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The Prison Politics of Gus Puryear
Nothing is more revealing of George W. Bush and his presidency than his choice of personnel. He has already given rise to a new term, coined by writers at the New Republic, “hackocracy.” It describes his penchant for selecting figures based not on aptitude and competence, but service to him personally and to the Republican Party. The ranks of the Justice Department and the seats of the federal bench have hardly been immune from this process. To the contrary, Bush has worked hard to uproot competent career employees and plant his political hacks deep in the fields of career service.
This week’s Time Magazine brings us a portrait by Adam Zagorin of one of Bush’s 28 pending judicial candidates: a 39-year-old lawyer named Gus Puryear IV. Judicial candidates usually have a résumé that speaks of dedicated public service—work as a prosecutor and some time on the bench. But Puryear reflects the new Rovian judicial model. His principal qualifier is dedicated service in the trenches of partisan political work. Puryear has worked in the Bush-Cheney campaign, playing a number of key roles. For instance, he served as Vice President Dick Cheney’s debate coach in both the 2000 and 2004 elections, and he’s a close personal friend of Cheney’s son-in-law, Philip Perry.
Puryear’s relationship with Perry seems to have been critical for his career trajectory in several respects. Puryear is the general counsel of Corrections Corporation of America (CCA), a company which operates prisons for state and federal governments, and is filled with deep cross-funding relationships with the Republican Party. Perry was the general counsel of the Department of Homeland Security (DHS), and DHS was, unsurprisingly, a prime customer of CCA.
Zagorin recounts that a former senior manager of CCA has recently furnished a glimpse under the sheets of Puryear’s conduct and style as a corporate counsel.
Puryear oversaw a reporting system in which accounts of major, sometimes violent prison disturbances and other significant events were often masked or minimized in accounts provided to government agencies with oversight over prison contracts. Ronald T. Jones, the former CCA manager, alleges that the company even began keeping two sets of books — one for internal use that described prison deficiencies in telling detail, and a second set that Jones describes as “doctored” for public consumption, to limit bad publicity, litigation or fines that could derail CCA’s multimillion-dollar contracts with federal, state or local agencies. . .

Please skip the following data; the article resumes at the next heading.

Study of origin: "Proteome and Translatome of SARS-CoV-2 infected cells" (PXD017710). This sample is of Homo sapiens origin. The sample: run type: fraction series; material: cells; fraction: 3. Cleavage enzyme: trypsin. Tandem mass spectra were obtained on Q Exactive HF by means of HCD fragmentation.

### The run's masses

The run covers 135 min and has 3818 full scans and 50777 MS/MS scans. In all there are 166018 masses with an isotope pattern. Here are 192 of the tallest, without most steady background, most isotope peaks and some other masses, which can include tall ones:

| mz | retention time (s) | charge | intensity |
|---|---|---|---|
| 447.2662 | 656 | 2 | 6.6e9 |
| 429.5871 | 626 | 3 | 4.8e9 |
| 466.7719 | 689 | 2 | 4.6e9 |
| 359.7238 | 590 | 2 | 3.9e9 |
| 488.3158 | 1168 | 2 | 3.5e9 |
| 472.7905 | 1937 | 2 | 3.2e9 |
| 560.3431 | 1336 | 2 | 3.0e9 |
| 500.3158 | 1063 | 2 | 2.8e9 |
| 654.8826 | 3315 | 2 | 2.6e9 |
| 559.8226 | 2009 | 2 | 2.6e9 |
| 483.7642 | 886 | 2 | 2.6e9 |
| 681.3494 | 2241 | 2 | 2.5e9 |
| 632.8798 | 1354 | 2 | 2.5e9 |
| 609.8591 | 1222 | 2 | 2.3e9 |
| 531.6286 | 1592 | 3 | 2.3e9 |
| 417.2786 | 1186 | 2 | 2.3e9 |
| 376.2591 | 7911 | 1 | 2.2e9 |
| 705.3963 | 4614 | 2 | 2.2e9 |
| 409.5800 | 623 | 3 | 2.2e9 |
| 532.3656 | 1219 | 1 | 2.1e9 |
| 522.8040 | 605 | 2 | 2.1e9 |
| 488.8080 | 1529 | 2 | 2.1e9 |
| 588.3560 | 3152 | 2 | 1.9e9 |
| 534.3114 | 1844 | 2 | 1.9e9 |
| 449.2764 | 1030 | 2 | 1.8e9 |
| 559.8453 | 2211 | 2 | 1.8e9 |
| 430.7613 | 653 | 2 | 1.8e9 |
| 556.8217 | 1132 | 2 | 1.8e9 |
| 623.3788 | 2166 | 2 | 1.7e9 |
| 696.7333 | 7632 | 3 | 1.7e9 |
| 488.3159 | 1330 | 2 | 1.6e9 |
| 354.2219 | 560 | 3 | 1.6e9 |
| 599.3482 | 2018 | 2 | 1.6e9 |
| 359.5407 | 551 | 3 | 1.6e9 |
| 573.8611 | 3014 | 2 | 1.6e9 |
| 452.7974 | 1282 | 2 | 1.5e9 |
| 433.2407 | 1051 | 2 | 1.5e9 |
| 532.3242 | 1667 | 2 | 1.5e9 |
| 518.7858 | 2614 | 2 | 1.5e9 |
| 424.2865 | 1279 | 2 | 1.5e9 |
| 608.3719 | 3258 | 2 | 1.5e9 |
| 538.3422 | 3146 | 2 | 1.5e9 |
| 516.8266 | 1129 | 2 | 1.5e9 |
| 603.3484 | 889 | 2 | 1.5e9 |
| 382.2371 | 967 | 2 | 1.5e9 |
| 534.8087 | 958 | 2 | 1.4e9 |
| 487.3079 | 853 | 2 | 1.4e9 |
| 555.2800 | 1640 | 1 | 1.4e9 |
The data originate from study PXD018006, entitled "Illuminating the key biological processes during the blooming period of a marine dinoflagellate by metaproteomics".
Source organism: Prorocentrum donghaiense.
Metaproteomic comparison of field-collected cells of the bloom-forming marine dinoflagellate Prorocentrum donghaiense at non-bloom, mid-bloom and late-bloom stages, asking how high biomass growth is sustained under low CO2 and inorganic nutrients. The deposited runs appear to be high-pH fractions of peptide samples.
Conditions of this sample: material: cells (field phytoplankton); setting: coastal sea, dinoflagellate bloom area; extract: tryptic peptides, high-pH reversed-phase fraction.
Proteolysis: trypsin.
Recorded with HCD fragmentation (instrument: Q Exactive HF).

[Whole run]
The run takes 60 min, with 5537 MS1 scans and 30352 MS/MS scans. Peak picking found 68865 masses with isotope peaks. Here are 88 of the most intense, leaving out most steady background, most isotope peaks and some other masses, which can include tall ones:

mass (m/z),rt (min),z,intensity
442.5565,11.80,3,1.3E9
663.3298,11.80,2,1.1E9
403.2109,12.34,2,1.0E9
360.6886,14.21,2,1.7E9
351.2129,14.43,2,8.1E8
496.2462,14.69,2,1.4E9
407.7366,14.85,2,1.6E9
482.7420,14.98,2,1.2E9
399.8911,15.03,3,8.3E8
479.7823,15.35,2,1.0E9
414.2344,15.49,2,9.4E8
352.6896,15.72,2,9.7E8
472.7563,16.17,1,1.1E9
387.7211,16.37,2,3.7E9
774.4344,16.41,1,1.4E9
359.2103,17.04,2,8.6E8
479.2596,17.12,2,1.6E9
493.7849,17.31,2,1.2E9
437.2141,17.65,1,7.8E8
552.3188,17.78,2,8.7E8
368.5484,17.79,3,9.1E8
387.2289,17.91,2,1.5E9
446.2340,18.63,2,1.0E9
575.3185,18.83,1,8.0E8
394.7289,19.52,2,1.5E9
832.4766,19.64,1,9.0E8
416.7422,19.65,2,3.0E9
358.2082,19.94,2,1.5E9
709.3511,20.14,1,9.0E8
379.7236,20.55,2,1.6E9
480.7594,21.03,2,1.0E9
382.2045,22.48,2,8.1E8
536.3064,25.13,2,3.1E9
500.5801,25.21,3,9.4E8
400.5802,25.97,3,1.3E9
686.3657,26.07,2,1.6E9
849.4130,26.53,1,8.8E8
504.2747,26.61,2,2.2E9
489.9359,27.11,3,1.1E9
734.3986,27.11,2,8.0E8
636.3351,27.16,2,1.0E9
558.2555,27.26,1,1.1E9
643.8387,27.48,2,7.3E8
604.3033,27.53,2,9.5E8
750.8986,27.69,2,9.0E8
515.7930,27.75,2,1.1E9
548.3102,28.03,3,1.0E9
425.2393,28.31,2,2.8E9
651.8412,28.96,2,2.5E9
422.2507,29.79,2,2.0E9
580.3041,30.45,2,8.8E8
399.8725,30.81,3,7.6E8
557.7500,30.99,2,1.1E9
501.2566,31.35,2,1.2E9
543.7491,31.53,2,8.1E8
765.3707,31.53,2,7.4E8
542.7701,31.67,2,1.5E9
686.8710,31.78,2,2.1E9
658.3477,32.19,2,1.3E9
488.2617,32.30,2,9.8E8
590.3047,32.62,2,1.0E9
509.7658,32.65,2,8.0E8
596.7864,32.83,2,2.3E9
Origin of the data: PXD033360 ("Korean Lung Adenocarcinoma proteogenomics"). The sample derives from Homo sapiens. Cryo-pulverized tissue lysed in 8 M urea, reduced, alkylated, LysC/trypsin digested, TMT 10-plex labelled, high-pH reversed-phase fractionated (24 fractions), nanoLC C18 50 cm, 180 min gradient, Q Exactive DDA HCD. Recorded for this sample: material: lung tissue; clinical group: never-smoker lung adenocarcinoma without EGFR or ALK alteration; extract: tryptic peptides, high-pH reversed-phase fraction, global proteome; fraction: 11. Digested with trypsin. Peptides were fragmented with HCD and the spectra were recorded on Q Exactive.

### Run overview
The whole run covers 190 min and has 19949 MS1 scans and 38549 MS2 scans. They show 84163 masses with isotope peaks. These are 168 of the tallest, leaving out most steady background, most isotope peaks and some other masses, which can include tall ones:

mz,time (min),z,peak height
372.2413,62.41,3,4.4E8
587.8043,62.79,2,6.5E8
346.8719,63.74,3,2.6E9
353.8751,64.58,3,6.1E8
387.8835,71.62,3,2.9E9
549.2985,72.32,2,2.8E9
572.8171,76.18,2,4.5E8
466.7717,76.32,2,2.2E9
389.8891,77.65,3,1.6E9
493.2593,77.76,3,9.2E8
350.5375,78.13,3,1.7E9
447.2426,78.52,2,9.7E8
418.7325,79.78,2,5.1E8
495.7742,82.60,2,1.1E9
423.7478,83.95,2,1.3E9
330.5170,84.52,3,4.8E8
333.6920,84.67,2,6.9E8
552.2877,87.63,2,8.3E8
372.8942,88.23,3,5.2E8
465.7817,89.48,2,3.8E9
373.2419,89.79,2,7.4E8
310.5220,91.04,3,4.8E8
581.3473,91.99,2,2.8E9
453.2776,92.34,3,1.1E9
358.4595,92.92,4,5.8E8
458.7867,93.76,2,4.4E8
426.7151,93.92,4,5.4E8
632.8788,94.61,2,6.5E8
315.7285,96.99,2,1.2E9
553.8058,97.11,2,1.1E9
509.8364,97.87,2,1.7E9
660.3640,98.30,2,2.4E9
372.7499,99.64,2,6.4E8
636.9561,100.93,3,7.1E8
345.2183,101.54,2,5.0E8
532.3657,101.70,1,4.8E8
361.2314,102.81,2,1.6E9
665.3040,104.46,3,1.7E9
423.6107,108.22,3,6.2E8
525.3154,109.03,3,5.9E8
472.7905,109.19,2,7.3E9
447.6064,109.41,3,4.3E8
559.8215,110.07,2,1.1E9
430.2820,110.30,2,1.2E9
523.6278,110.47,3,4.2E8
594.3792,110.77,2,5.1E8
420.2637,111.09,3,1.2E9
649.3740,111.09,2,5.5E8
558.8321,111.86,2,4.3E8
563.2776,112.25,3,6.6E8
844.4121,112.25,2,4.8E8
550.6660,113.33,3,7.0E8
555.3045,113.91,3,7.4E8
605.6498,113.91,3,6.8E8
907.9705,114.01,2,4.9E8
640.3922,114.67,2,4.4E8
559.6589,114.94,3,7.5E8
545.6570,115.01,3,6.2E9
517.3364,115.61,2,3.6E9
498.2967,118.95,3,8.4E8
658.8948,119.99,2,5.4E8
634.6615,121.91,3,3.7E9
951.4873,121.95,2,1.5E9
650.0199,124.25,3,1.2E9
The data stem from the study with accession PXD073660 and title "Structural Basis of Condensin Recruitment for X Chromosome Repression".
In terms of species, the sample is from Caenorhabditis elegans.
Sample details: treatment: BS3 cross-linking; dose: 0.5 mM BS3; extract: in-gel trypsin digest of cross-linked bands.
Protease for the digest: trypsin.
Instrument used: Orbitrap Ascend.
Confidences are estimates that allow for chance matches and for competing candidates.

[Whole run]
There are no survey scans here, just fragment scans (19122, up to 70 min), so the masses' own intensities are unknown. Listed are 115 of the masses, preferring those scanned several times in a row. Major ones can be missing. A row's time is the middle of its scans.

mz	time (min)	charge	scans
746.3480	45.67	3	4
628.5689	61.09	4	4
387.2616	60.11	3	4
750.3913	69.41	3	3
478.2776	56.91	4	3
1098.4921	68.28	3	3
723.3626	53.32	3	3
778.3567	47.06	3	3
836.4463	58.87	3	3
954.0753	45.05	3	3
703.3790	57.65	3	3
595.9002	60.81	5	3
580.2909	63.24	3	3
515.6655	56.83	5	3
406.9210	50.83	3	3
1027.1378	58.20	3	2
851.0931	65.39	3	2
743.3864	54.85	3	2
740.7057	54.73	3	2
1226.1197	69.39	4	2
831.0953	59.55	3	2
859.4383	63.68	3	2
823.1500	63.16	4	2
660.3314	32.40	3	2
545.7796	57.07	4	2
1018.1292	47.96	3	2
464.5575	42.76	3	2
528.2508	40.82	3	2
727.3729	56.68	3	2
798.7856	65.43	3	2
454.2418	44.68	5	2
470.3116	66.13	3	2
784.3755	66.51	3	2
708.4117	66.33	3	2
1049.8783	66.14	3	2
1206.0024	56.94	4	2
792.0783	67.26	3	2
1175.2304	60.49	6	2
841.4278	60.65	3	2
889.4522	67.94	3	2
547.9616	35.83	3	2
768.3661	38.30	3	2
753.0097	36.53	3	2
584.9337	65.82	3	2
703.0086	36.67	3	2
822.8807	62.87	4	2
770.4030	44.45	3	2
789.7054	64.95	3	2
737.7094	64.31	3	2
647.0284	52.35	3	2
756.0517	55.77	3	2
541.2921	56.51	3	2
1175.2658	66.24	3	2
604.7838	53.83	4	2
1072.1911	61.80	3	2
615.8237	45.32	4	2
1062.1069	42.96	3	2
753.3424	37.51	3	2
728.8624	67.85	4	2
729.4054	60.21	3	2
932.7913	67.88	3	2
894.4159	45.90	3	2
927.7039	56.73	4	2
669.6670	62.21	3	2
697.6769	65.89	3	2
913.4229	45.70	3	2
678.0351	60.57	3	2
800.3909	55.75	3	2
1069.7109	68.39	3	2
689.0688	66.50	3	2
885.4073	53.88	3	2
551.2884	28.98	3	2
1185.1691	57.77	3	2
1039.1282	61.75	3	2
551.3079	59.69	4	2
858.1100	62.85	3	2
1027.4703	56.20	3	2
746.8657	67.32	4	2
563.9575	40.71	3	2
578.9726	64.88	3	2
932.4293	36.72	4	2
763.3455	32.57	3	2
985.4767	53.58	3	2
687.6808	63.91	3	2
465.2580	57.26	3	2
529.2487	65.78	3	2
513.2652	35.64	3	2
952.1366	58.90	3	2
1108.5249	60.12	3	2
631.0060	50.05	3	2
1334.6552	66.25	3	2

Jones knows CCA intimately. Until last summer, the longtime Republican was in charge of “quality assurance” records for CCA prisons across the U.S. He says that in 2005, after CCA found itself embarrassed on several occasions by the public release of internal records to government agencies, Puryear mandated that detailed, raw reports on prison shortcomings carry a blanket assertion of “attorney-client privilege,” thus forbidding their release without his written consent. From then on, Jones says, the audits delivered to agencies were filled with increasingly vague performance measures. “If the wrong party found out that a facility’s operations scored low in an audit, then CCA could be subject to litigation, fines or worse,” explains Jones. “When Mr. Puryear felt there was highly sensitive or potentially damaging information to CCA, I would then be directed to remove that information from an audit report.” Puryear would not comment on the allegations. Jones resigned from CCA last summer to pursue a legal career.
According to Jones, Puryear was most concerned about what CCA described as “zero tolerance” events, or ZT’s — including unnatural deaths, major disturbances, escapes and sexual assaults. According to Jones, bonuses and job security at the company were tied to reporting low ZT numbers. Low numbers also pleased CCA’s government clients, as well as the company’s board, which received a regular tally, and Wall Street analysts concerned about potentially costly lawsuits that CCA might face.
No business wants its seamy underside to be revealed to the public, of course, and Puryear’s manipulations can be seen as an exercise in public relations management. But a general counsel has some additional responsibilities. When his client is a public company, he has duties of fair disclosure, and he also has duties to keep his management and board of directors informed about what’s going on at the facilities under CCA management.